12 is Better Than 6 for the Nintendo Switch is a twin-stick shooter developed by Ink Stains Games. Set in the Wild West of 1873, you guide a nameless gunslinger known only as the Mexican as he shoots his way through a completely hand-drawn, top-down environment. It’s a simple yet addictive premise that also offers plenty of entertainment.

The game follows the story of the Mexican, a man with no memory of his past. He breaks the shackles of slavery and makes his way through the badlands of the Wild West in search of himself. On the road to salvation he comes across various interesting characters. He’s not afraid to get his hands dirty, seeming to prefer to take on hordes of enemies with a gun than to talk it out civilly.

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The story unfolds through chapters. Each chapter is generally a short affair with a specific goal, usually to collect something and/or get to a certain point within the playing area. These goals tend to be on the repetitive side, but it’s not particularly noticeable since the search isn’t the main challenge of the game – it’s how you get there.

Every section is littered with bad guys, all cradling weapons and itchy trigger fingers. Sometimes there are multiple paths to your goal, which allow you to choose between a stealthy exit past sleeping guards, or bursting through in a blaze of glory. Both options will be tricky; both will probably result in your death at least once; but both are fun to accomplish.

Despite the short chapters, 12 is Better Than 6 is actually a tough little game. This is the Wild West – there’s no health bar here. If you’re shot, you’re instantly dead, as displayed by giant blood-soaked letters across your screen. Thankfully, you can replay scenes over and over (and over) again, and there’s no death tally that I could see. It’s also quick to respawn, making it exceedingly easy to have one more go.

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The well-designed environments are easy to navigate. Most are made up of clear paths through saloons and other buildings, past horses, around rocks, and various other debris. The top-down perspective works well, particularly with the hand-drawn aesthetic, adding a soft black-and-white scheme that’s starkly offset by the red of your victim’s blood. Or your blood. The soundtrack complements this visual side perfectly, offering simple electric guitars that ebb and flow, building up the pace to ensure a quick pulse before every encounter. It’s quite well done.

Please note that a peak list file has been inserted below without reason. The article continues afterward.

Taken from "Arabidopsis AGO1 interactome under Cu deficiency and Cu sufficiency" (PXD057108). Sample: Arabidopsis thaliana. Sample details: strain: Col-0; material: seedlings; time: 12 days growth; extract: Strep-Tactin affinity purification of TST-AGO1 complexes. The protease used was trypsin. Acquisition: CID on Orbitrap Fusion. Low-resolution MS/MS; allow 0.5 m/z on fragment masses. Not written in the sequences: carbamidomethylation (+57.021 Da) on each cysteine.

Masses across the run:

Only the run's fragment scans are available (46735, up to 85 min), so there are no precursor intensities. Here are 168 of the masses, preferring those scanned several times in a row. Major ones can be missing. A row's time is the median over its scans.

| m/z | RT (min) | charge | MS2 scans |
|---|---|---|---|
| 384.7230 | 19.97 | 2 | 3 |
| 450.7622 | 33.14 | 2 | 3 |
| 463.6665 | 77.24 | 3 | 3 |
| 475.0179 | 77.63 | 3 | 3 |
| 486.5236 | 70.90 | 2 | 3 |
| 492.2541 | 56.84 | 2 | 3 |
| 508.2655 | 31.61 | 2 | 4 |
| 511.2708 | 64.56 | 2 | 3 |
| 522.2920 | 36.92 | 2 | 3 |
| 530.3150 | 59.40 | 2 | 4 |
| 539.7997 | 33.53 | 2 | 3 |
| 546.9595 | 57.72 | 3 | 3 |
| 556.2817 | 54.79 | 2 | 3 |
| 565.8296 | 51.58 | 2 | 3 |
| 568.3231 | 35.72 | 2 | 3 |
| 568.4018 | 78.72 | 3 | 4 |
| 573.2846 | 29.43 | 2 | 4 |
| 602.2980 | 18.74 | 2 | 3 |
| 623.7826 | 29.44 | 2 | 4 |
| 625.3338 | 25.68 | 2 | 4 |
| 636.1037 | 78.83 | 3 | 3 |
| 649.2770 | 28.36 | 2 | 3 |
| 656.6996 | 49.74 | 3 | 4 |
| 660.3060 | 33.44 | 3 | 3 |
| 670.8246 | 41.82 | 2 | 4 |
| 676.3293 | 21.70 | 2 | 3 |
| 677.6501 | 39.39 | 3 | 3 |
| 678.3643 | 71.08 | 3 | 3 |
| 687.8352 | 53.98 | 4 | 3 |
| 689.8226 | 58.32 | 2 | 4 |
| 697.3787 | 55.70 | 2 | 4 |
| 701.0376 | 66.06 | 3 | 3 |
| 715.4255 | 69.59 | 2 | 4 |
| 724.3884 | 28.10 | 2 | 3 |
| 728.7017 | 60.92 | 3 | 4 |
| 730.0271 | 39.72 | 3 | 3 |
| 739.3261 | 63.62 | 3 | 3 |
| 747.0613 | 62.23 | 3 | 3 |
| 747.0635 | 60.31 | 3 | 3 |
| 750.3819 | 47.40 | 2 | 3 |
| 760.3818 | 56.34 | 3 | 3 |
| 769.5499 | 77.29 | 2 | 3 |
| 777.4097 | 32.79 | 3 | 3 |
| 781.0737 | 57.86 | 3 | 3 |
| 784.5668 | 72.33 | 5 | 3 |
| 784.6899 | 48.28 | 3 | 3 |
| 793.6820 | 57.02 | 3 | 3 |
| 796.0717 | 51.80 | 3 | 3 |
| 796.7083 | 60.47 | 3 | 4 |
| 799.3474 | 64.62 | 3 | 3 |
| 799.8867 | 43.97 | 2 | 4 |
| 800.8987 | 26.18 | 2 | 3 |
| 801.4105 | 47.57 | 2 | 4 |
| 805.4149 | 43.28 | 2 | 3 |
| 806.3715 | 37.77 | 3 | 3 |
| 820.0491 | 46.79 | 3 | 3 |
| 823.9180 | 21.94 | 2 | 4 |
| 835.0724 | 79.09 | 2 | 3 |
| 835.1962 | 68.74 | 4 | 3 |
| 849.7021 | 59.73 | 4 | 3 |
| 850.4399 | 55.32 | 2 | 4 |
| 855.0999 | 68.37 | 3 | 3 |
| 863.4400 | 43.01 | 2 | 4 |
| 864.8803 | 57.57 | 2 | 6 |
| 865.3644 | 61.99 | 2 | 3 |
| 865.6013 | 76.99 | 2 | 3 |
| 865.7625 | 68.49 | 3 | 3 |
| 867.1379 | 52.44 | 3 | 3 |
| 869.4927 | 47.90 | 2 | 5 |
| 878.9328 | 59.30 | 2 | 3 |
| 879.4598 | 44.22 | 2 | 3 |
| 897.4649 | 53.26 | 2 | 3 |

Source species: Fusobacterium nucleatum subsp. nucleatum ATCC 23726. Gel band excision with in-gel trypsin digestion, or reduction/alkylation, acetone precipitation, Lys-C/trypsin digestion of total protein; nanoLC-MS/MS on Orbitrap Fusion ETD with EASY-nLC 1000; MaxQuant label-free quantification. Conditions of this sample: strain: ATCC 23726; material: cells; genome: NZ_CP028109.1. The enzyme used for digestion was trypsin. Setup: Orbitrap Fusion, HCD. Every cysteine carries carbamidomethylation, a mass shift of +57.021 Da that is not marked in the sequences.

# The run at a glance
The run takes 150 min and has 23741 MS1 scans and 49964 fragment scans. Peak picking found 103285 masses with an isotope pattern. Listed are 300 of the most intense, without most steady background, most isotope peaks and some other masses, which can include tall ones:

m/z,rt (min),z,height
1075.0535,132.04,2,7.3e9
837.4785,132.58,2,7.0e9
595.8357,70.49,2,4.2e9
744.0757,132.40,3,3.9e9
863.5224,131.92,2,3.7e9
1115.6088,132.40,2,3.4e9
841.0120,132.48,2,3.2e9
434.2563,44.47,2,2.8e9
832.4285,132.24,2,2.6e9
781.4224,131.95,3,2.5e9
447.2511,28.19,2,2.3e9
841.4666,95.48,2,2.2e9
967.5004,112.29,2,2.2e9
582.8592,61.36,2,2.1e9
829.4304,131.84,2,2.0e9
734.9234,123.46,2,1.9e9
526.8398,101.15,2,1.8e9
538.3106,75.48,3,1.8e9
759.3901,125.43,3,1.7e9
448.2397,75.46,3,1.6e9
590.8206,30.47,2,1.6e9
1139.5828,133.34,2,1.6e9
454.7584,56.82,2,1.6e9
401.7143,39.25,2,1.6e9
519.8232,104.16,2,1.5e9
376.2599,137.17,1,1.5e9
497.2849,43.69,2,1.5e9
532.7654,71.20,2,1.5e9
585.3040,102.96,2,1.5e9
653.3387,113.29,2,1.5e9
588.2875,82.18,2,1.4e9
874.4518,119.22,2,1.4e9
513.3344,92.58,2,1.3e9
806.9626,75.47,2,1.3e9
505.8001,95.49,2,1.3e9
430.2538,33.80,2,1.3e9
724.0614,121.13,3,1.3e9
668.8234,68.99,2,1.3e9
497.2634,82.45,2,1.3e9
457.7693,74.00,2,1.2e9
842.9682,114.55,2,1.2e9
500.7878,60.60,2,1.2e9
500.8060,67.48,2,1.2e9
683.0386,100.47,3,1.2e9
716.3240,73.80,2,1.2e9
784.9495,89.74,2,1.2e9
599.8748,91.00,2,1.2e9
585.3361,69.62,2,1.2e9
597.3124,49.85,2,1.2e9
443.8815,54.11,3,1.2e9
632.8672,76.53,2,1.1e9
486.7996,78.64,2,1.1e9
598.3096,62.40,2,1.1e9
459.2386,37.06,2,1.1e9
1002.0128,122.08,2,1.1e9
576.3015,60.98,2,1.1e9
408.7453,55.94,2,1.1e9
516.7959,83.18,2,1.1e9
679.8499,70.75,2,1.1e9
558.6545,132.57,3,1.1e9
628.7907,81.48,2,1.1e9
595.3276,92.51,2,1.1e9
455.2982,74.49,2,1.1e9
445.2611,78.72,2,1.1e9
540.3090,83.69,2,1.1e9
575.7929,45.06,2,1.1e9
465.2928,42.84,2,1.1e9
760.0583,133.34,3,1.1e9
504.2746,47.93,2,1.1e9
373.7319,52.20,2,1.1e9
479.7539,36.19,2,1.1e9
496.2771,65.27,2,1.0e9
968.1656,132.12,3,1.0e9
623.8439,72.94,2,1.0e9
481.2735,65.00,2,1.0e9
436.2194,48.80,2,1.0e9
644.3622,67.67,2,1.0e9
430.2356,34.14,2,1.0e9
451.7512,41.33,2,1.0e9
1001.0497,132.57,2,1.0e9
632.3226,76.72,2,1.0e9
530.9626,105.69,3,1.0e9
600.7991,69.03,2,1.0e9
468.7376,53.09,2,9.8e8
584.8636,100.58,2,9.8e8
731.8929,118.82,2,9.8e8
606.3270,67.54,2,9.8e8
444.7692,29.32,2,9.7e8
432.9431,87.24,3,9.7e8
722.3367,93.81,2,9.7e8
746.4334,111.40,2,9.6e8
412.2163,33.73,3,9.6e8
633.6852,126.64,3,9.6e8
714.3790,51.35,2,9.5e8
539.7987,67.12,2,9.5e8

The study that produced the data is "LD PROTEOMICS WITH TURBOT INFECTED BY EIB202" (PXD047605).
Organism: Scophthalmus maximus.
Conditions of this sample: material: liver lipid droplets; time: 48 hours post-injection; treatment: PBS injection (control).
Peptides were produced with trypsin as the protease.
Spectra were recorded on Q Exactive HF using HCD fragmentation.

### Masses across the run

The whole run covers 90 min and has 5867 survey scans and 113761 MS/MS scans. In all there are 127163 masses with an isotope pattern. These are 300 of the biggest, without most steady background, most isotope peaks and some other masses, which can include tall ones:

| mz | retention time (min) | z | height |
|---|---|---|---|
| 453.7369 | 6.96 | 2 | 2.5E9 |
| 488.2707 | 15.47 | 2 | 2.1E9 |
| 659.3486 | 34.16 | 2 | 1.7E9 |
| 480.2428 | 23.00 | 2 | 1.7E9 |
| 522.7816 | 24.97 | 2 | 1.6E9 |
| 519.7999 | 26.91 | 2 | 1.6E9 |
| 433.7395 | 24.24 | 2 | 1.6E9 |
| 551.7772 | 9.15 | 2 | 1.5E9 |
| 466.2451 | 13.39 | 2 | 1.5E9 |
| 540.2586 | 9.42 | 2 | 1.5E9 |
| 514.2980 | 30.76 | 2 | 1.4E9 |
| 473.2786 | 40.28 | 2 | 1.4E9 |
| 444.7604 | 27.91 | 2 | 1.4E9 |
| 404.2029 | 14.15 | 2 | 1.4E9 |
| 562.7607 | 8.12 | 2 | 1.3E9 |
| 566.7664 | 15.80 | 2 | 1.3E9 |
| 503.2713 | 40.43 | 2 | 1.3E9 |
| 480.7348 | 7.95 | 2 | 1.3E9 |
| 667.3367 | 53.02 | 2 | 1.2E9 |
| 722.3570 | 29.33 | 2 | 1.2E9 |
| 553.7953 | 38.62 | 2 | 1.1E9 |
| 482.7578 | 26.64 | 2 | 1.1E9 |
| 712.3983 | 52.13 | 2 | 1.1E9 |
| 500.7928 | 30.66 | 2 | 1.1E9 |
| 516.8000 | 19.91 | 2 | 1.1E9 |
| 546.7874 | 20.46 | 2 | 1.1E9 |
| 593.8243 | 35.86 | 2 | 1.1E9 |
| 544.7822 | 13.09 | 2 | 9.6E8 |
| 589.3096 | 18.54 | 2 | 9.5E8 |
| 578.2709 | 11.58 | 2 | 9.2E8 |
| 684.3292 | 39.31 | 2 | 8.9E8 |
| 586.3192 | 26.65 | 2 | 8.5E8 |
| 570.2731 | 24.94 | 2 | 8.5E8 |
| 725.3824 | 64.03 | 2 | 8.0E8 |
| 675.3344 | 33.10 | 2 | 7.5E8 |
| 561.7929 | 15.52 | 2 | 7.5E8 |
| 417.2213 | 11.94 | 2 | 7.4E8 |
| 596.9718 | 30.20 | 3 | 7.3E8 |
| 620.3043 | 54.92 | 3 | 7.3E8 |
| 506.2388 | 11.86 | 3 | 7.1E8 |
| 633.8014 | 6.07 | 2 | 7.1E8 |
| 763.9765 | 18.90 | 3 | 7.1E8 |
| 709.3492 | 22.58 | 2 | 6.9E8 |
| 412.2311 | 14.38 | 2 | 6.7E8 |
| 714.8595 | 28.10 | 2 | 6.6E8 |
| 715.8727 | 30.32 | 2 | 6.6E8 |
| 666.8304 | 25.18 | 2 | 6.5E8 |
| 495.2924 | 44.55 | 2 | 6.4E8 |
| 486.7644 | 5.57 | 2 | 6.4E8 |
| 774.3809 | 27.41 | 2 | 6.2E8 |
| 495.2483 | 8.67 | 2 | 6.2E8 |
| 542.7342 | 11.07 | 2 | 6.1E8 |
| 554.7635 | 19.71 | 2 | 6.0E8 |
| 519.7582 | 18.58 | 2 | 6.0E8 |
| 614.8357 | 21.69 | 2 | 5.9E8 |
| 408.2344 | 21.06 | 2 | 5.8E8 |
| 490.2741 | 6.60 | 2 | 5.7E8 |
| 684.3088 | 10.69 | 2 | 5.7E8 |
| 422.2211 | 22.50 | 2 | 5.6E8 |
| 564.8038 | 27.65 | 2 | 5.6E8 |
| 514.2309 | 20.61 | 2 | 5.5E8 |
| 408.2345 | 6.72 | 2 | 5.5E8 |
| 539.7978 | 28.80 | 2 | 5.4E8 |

There are many enemies to slaughter in this game. And it’s honestly a lot more fun than I expected. There’s an element of reality here, since you need to cock your weapons before firing. You have limited ammo, so picking up any leftovers from your fallen enemies is an absolute necessity. They’ll drop different guns too, so you can try out a shotgun or various other shooters. You’re also gifted with a knife, dynamite, and (later) a bow and arrow, adding to the variety.

This game might be a little on the dark side, but it’s also peppered with moments of comedy. Along the way you’ll meet entertaining characters, from bartenders to smugglers, and all sorts of nasty folk. The content is not one for a younger audience though; apart from the high level of violence, there’s a fair amount of cursing during conversations.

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A few bumps stop 12 is Better Than 6 from being perfect. For example, some of the text doesn’t quite fit on the screen. The menu leaves a lot to be desired; it’s not particularly user friendly, nor does it offer much in the way of settings or options. The game also froze a few times while respawning after dying. I did die an awful lot though.

Overall, I was genuinely surprised by how much I enjoyed 12 is Better Than 6. The quick, intense battles coupled with a great soundtrack and visuals creates a fun experience. With a few tweaks it could be even better, but as it is, I highly recommend this game to anyone looking for something unique in the twin-stick genre.